Hayle Wave Hub: First device to be plugged in

Aluminium floats Aluminium floats will be used to capture wave energy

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An electrical "socket" on the seabed off Cornwall will be used for the first time next year.

Wave energy company Seatricity is to plug a device into the Wave Hub project which tests renewable energy ideas.

The experimental device uses octagonal aluminium floats to capture wave energy by pressurising seawater. In turn this drives a turbine which produces electricity.

The £42m Wave Hub has been unused since it was installed in 2010.

It consists of a giant "socket" on the seabed which is connected to the power grid by an underwater cable.

The Wave Hub - which is publicly-owned by the Department for Business, Innovation and Skills (BIS) - aims to allow companies to test their devices in the waters 10 miles off Hayle.

'Important step'

Analysis

Seatricity's device takes the concept of using the sea and pressurising it to drive a turbine which in turn will produce electricity.

It is different and we are going to see lots of different sorts of ideas and different looking devices coming to the Wave Hub in the waters around Cornwall.

Now that one company has signed up, the people behind Wave Hub will be hoping this sets things off and they can start to build up a reputation.

After carrying out sea trials in Scotland, Seatricity said it is now ready to plug its "generation Oceanus 1" device into the hub - which will be the project's first paying customer.

The company said it will be basing its custom boat in Hayle and it eventually hopes to tie a number of its devices together to make an array, also known as a wave farm.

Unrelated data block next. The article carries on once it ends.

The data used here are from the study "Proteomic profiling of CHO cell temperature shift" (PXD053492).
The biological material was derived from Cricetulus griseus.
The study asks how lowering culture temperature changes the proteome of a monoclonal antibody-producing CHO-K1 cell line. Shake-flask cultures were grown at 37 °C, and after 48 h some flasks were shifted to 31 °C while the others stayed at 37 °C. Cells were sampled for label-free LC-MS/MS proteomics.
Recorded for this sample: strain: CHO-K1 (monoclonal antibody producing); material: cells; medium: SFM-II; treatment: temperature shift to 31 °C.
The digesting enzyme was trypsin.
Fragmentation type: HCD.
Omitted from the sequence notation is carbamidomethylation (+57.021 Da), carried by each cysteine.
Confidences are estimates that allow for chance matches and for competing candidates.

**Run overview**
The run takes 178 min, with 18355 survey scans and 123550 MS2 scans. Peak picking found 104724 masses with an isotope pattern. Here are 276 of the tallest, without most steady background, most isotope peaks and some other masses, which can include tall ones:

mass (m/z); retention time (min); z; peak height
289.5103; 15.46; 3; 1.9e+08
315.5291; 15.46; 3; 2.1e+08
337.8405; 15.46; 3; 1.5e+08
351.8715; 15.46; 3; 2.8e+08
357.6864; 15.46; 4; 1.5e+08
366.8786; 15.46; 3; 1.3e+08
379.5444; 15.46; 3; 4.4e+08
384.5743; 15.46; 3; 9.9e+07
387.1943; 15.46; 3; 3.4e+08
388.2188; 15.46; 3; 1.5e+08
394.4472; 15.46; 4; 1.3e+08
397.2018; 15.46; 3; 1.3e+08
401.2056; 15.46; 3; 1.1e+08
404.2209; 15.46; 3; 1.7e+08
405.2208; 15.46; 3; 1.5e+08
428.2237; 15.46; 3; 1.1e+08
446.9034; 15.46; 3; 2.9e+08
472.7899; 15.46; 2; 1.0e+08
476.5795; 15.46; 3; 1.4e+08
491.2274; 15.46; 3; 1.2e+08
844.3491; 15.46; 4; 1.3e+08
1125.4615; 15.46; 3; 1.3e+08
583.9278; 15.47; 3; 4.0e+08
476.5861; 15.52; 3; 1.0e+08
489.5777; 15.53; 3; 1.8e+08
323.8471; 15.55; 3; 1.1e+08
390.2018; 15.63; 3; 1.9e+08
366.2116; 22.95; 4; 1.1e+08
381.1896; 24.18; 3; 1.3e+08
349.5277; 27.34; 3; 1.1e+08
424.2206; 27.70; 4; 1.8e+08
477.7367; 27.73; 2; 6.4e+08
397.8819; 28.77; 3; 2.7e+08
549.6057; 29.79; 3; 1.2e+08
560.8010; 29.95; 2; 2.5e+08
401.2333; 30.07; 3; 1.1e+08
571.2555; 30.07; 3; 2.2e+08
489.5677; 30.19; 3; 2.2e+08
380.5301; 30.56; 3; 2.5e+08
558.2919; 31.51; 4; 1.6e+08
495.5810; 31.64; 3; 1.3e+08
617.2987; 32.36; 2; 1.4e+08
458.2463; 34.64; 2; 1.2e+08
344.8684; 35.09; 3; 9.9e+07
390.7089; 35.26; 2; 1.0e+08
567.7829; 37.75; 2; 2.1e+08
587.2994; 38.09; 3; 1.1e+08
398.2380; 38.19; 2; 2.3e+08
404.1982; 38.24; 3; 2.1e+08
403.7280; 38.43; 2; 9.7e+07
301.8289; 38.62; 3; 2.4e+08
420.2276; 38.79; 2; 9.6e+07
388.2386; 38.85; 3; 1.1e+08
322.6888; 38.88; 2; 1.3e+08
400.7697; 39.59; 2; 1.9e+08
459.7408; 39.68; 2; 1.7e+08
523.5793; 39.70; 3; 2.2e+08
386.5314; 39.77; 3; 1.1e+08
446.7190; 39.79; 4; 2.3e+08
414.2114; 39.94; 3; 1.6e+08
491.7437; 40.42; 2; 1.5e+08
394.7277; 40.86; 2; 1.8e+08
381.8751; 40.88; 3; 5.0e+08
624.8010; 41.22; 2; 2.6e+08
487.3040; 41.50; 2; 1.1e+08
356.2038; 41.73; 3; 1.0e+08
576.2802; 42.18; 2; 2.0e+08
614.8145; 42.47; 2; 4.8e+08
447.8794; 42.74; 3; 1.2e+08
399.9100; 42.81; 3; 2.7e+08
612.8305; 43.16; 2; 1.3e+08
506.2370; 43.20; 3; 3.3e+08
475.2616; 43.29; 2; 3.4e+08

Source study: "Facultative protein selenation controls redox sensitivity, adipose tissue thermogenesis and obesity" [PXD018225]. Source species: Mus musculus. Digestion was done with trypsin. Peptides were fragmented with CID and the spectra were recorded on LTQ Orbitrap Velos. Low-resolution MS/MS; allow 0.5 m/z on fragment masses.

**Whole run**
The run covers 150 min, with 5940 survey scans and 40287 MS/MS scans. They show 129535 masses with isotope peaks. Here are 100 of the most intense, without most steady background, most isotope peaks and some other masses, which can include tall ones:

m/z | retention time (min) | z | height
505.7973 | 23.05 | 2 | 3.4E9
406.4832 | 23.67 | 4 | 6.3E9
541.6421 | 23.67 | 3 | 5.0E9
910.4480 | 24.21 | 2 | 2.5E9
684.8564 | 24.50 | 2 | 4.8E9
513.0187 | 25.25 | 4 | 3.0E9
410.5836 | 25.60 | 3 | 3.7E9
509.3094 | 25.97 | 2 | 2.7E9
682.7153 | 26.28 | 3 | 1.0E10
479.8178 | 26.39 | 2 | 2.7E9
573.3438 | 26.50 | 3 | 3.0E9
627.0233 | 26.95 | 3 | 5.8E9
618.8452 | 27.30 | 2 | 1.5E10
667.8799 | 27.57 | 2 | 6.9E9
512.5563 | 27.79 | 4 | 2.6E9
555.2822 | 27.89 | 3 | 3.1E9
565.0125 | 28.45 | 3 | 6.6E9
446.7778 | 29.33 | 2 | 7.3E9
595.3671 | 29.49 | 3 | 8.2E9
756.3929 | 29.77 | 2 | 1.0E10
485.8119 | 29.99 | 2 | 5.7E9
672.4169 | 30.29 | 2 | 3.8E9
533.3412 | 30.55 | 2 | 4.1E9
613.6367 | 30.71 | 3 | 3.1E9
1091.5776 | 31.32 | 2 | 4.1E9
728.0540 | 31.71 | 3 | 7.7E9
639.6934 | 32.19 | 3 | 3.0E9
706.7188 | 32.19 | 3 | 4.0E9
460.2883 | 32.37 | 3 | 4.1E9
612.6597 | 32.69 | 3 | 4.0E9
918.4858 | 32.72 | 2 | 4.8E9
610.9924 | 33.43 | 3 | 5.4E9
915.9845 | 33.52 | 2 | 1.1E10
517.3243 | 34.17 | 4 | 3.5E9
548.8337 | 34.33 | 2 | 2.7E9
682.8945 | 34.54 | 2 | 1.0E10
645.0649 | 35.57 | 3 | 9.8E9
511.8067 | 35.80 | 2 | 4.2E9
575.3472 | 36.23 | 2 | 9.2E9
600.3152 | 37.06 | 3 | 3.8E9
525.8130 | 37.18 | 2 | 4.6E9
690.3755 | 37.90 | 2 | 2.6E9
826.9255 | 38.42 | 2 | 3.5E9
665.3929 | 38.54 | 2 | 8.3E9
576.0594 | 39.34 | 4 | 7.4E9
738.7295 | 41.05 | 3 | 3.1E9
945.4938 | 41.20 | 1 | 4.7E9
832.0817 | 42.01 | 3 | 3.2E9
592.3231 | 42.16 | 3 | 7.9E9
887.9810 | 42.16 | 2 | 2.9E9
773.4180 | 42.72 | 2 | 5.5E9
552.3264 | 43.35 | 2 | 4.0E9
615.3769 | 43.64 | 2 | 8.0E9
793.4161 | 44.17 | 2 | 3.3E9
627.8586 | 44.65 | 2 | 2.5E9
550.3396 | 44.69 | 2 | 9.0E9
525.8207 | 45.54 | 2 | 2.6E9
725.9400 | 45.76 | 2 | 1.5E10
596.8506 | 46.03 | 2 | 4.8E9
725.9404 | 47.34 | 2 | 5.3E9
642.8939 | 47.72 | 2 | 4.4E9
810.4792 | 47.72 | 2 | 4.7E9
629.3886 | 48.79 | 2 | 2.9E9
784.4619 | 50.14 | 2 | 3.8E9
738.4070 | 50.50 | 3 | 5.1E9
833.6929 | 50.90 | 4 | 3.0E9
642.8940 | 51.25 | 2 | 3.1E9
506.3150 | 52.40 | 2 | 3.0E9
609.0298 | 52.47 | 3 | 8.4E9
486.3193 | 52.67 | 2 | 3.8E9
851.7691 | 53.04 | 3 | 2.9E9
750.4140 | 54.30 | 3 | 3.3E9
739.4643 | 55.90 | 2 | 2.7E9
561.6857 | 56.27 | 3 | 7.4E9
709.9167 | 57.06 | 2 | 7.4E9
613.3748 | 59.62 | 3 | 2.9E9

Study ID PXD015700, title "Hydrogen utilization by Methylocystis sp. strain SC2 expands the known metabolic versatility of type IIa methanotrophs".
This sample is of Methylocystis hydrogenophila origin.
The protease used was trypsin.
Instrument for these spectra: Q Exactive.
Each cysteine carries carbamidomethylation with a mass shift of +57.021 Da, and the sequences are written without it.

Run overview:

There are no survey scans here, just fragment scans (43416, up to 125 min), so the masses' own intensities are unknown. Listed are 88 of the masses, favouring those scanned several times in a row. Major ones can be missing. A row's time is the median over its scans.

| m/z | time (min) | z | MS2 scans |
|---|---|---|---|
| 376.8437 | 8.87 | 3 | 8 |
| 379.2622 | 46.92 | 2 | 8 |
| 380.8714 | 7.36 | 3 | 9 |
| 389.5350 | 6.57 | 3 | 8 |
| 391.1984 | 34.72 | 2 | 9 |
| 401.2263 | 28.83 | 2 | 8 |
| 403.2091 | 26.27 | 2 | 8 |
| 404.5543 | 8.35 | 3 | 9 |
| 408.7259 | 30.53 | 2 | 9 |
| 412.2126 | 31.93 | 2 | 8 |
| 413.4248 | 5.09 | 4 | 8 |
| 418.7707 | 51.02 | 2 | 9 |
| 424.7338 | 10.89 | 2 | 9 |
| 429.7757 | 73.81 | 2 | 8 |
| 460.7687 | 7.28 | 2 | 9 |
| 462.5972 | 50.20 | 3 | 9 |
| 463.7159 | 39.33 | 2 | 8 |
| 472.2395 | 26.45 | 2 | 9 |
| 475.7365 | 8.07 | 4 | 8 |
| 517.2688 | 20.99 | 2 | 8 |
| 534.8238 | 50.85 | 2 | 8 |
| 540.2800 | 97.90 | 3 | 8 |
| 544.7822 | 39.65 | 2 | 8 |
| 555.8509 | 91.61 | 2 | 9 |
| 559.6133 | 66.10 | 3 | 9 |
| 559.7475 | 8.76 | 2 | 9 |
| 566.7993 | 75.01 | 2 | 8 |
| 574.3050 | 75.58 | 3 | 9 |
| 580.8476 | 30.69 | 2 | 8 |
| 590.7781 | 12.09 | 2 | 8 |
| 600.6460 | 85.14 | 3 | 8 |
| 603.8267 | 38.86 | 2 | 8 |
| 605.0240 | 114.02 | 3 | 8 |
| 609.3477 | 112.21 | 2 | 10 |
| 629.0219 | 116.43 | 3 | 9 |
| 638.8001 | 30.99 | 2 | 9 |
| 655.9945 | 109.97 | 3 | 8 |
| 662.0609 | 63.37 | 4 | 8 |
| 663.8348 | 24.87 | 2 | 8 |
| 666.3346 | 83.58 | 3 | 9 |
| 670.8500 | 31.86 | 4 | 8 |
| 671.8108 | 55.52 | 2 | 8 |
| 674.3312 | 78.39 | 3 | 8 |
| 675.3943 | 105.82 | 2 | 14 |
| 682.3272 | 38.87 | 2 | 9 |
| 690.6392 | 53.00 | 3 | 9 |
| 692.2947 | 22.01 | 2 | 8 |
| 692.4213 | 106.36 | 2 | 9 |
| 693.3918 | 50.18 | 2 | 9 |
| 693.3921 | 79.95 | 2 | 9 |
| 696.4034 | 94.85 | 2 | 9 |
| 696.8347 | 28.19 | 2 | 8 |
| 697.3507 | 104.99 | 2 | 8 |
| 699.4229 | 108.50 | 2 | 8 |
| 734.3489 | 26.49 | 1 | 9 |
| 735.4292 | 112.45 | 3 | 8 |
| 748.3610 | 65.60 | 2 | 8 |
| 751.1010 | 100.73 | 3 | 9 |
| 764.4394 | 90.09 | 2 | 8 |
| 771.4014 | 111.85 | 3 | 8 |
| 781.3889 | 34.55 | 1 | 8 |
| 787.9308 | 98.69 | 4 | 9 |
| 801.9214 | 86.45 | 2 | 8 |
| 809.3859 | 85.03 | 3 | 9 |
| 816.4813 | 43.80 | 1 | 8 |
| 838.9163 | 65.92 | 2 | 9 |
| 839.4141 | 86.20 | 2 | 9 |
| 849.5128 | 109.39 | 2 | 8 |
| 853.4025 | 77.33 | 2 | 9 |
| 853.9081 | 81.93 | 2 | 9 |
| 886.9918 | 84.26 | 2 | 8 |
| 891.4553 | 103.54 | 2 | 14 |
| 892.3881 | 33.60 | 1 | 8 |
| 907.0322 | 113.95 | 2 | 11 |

Johnny Gowdy, from Regen South West - a not-for-profit organisation which promotes renewable energy, said: "The final array Seatricity are planning will be 10MW, which in wave energy terms is a very big project indeed, in fact it will be the first major array in the UK.

"It is exactly what Wave Hub has been designed to test, large deployments, at sea, in a pre-commercial environment, before we move on to full size commercial projects."

Mr Gowdy added: "It has taken some time, the technology has been slower to develop than we anticipated and this is difficult, just getting the finance together and the backing for these projects, does take time."

Julian German, Cornwall Council's cabinet member for economy and culture, said: "Cornwall is incredibly well placed to become a national and world leader in marine renewable technology, and this investment signifies an important step on the road to achieving that goal."

The hub is operated by Wave Hub Limited, which manages the day-to-day operation of the testing facility on behalf of BIS.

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